June 7, 2009

Sitting in the Dark

Sometimes on Sunday I go back to the church in late afternoon or early evening to say my Vespers and just sit for a while. We tend to close up and lock the church on Sundays after Masses are over in the early afternoon. I really love the place with the lights off, and feel bad for most of our parishioners because they never get to experience it; we almost always have some lights on at least in the sanctuary and around the side altars. I always notice the windows--the Mysteries of the Rosary--more without the lights.

Now that I've been here for a couple of years I realize what a subtle gift it is to open up the church around six in the morning a couple of days each week. Over the course of the year there are so many variations in the light, from a superabundance in these days when we approach the nativity of John the Baptist, to an utter lack on the other side of the year, as we near that of our Lord. The church is "oriented" more or less south-south west, so the dawn arrives in the back of church on the Blessed Mother side, and the day disappears off to the St. Joseph side of the sanctuary.

The church is generally open during the day, usually from about six in the morning until seven or eight in the evening. I'm so grateful that we do this. People visit too; in the course of day I notice many people making visits and praying. Lots of them I don't even know, but some I can count on to be there at certain hours offering their rosary or Divine Mercy chaplet. The anonymity of it all helps me to remember that the community of prayer is larger than we know or are supposed to know. I don't need to know their struggles and anxieties and searing sadnesses, and they don't need to know mine in order for us to pray for each other. I try to remember all these folks I don't know when I pray my office (most of which I do on my own) or my own rosary. Oremus pro invicem.

"Solitude is a hard won ally, faithful and patient. Yeah, I think I know you." --Henry Rollins

At night, after we lock up, is special to me too. There you can sit in real darkness, with just the vigil light keeping watch--and making up for our negligence--before the Blessed Sacrament. That, to me, is a special darkness. Perhaps it's because prayer is a kind of darkness, or because the Light of God is so overwhelming to our mind that we experience it as an obscurity. St. John of the Cross talked about contemplation as rayos de oscuridad, rays of darkness.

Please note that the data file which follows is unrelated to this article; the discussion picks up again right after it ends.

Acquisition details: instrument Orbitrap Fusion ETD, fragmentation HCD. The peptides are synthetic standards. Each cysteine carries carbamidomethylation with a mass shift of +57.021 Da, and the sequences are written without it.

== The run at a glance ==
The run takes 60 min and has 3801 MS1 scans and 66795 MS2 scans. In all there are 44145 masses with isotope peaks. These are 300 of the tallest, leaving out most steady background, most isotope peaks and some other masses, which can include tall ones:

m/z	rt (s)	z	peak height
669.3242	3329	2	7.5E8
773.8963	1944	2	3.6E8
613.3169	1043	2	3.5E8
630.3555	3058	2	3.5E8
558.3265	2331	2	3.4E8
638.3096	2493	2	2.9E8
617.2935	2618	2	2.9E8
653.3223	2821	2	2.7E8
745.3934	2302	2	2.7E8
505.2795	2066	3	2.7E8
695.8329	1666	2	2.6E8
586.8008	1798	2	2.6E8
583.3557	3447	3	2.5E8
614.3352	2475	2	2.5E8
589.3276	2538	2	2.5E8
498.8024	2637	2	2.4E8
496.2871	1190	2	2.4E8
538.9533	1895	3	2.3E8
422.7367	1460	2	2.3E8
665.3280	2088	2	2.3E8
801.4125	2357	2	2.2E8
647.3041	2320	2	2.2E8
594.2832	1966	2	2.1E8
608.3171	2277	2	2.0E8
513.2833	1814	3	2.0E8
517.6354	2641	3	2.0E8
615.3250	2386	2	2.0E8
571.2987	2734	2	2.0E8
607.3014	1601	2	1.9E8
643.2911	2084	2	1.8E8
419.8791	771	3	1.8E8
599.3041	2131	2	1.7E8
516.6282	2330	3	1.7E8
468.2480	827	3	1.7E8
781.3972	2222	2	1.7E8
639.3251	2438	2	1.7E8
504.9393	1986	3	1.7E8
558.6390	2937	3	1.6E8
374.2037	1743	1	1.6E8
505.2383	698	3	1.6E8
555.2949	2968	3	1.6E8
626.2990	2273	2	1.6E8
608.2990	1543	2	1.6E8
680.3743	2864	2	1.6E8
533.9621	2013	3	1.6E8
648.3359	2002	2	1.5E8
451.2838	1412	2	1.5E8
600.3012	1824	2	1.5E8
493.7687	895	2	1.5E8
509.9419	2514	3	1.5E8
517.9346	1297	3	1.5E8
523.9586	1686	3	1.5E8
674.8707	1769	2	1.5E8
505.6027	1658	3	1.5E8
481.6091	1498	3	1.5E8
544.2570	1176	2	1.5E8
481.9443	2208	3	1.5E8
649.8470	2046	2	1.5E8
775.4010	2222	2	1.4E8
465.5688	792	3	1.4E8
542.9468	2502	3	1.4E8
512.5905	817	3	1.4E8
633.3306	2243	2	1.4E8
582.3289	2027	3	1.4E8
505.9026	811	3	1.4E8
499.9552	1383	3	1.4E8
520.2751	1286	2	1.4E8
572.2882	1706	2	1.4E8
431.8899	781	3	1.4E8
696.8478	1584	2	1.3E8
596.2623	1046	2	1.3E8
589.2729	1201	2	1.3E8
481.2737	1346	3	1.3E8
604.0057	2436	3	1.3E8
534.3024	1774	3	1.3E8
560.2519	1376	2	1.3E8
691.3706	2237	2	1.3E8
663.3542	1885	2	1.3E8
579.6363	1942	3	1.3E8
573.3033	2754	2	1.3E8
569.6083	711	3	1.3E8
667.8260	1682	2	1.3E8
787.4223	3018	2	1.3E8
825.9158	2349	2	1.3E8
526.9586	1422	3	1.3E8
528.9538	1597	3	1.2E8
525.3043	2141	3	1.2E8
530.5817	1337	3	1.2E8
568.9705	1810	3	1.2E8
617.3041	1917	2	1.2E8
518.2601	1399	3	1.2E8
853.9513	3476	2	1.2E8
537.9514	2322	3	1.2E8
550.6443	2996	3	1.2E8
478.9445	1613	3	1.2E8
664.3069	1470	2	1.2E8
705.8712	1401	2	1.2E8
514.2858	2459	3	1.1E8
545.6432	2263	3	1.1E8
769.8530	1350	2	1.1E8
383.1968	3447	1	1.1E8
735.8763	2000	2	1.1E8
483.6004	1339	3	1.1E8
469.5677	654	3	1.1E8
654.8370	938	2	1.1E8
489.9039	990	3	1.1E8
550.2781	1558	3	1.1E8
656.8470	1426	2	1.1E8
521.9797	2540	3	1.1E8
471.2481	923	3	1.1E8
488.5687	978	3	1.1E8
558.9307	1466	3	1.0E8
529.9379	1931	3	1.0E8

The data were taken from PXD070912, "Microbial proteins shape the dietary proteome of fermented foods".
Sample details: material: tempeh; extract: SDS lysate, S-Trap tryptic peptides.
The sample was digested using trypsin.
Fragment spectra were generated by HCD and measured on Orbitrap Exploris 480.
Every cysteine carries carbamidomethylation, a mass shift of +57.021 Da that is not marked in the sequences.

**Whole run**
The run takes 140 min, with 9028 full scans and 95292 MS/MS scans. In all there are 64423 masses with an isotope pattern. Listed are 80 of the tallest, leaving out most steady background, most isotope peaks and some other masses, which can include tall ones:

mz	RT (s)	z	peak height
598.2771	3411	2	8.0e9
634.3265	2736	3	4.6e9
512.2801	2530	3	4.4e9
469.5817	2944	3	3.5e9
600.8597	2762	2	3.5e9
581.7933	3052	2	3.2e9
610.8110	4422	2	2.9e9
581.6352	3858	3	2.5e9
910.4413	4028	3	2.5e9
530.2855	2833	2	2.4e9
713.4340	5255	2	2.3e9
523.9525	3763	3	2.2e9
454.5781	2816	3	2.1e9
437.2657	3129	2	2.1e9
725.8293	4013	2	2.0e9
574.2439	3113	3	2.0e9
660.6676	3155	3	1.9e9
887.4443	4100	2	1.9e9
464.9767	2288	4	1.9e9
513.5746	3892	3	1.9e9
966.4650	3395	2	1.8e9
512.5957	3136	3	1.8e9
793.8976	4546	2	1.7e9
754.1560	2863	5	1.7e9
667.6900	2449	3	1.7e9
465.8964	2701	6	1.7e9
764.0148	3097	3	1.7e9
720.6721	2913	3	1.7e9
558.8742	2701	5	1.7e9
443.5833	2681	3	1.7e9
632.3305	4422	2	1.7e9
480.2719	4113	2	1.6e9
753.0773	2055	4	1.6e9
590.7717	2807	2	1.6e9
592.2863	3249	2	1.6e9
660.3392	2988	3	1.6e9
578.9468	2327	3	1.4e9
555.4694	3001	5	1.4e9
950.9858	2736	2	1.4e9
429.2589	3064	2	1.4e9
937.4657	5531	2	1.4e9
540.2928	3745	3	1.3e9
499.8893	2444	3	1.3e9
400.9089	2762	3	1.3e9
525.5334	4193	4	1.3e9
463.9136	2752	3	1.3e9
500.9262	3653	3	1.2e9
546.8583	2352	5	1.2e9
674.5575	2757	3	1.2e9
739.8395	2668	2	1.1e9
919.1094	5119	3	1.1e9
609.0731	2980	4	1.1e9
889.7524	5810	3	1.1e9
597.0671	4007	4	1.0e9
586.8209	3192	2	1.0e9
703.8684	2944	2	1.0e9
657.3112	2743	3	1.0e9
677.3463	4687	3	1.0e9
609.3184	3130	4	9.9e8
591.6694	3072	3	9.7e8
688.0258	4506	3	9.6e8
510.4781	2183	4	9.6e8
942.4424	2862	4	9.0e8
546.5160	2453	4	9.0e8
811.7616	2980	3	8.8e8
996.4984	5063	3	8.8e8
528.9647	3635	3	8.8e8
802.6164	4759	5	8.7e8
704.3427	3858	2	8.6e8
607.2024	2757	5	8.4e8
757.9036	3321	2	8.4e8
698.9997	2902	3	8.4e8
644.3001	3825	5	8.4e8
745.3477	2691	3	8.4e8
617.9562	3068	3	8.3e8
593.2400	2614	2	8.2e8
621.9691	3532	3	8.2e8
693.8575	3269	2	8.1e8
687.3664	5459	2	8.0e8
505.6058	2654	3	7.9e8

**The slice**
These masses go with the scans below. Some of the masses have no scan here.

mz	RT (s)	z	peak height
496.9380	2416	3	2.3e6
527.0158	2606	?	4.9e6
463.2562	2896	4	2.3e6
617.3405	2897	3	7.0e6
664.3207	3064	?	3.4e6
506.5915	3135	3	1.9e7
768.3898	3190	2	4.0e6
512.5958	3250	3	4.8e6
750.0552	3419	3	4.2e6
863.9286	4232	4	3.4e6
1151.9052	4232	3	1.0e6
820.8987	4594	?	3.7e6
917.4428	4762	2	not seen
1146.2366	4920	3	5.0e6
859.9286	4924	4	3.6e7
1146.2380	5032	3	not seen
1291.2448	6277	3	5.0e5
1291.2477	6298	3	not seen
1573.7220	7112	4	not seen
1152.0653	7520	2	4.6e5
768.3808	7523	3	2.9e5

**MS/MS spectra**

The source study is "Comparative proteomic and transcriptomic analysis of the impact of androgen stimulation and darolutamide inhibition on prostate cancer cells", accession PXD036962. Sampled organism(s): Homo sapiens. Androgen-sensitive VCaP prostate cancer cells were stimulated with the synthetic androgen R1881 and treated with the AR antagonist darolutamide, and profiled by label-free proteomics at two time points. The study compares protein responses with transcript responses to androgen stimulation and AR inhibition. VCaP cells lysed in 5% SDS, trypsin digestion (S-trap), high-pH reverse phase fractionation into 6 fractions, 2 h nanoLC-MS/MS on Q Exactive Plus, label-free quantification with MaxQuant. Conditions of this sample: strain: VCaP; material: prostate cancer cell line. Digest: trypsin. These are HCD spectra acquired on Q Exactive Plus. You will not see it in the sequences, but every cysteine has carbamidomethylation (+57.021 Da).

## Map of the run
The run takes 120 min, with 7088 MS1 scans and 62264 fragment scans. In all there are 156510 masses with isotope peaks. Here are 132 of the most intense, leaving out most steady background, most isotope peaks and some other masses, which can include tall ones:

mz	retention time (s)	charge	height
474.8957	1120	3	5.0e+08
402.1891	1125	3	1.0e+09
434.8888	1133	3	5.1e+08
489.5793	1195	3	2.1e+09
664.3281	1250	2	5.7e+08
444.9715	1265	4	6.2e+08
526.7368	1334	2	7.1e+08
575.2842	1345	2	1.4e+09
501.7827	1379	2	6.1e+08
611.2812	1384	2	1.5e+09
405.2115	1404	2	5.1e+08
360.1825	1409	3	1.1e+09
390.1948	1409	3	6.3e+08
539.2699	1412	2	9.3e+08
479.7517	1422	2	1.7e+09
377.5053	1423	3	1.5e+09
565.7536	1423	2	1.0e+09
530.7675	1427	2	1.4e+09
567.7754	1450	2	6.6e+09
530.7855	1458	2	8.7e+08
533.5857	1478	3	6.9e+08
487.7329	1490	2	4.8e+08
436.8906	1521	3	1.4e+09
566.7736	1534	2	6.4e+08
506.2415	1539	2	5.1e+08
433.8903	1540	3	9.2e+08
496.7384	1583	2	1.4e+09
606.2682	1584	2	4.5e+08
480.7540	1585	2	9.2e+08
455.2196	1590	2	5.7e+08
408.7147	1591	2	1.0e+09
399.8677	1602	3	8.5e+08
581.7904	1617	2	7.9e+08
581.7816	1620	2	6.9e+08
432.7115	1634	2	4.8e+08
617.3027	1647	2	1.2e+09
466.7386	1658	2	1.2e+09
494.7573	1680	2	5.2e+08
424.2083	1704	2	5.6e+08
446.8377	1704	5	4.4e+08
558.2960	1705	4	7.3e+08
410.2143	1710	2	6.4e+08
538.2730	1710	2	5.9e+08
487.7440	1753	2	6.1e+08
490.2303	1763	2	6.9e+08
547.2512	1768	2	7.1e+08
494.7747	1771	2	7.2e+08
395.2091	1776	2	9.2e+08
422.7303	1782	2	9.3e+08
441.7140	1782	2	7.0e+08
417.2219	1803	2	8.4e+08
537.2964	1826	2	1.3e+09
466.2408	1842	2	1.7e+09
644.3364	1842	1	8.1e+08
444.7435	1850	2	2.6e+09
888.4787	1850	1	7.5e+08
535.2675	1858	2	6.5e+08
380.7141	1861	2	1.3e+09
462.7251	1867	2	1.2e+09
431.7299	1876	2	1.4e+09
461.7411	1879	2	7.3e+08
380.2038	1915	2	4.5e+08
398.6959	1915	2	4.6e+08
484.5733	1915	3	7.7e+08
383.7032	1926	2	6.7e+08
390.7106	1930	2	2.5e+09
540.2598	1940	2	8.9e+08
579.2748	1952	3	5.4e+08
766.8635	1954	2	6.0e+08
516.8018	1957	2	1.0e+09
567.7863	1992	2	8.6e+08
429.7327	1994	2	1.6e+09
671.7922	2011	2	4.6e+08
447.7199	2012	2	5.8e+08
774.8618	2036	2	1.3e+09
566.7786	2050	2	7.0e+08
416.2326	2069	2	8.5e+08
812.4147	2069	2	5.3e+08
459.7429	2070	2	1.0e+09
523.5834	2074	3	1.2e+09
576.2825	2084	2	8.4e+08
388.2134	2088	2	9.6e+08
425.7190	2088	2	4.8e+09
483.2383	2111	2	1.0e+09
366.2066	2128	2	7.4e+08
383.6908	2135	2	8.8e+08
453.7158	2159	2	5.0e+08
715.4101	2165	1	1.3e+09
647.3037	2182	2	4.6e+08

City churches are sometimes quiet and peaceful solitudes, caves of silence where a man can seek refuge from the intolerable arrogance of the business world. One can be more alone, sometimes, in church than in a room in one's own house. At home, one can always be routed out and disturbed (and one should not resent this, for love sometimes demands it). But in these quiet churches, one remains nameless, undisturbed in the shadows, where there are only a few chance, anonymous strangers among the vigil lights, and the curious impersonal postures of the bad statues. The very tastelessness and shabbiness of some churches makes them greater solitudes, though churches should not be vulgar. Even if they are, as long as they are dark it makes little difference.

Let there always be quiet, dark churches in which men can take refuge. Places where they can kneel in silence. Houses of God, filled with His silent presence. There, even when they do not know how to pray, at least they can be still and breathe easily. Let there be a place somewhere in which you can breathe naturally, quietly, and do not have to take your breath in continuous short gasps. A place where your mind can be idle, and forget its concerns, descend into silence, and worship the Father in secret.

There can be no contemplation where there is no secret.

--Thomas Merton, "Learn to be Alone," in New Seeds of Contemplation, 82-83


Adoro said...

This is so beautiful.

I've had profound moments in empty, darkening churches, where it has been God and I, alone, no one else knowing, no one else seeing.

I wish I could spend all of my time prostrate, in the presence of Christ.

pennyante said...

You and Thomas Merton have expressed so beautifully what it means to me to be alone in prayer in church. Sadly, this can seldom happen since our church is locked during the day.

I have often told my priest how fortunate he is to be able to walk across the street anytime he wishes to open the doors and spend some time there in prayer...

He knows I will come early for any service just so I can have a few minutes alone to "listen" for what God might want to tell me...

Searching for His truth said...

Our Secular Franciscan group meet on Wednesday's for evening prayer in our church. My husband an I often arrive 30 minutes early to pray the rosory. I love entering the church in the winter when it is all dark. To me it is like the darkness closed in on me leaving only the small space that I share with Jesus in the tabernacle. Unfortunately the next person that comes always turns on the lights. He never stopped even for a moment to enjoy the peaceful darkness.

Anonymous said...

A few years back I went to visit a good priest friend of mine who was transferred to another parish. He gave me the tour at a time when the church was closed. It was quiet, dark and peaceful. I remember thinking how lucky he was to have this soltitude available at will. You can always find a bar open at 1am when desperate and in need, but the church's doors are locked.

J.A. Seeker said...

Wow! I thought I was the only fan of Henry Rollins AND Thomas Merton!

Glad to have stumbled across your blog!


Brother Charles said...

Excellent to meet you J.A.!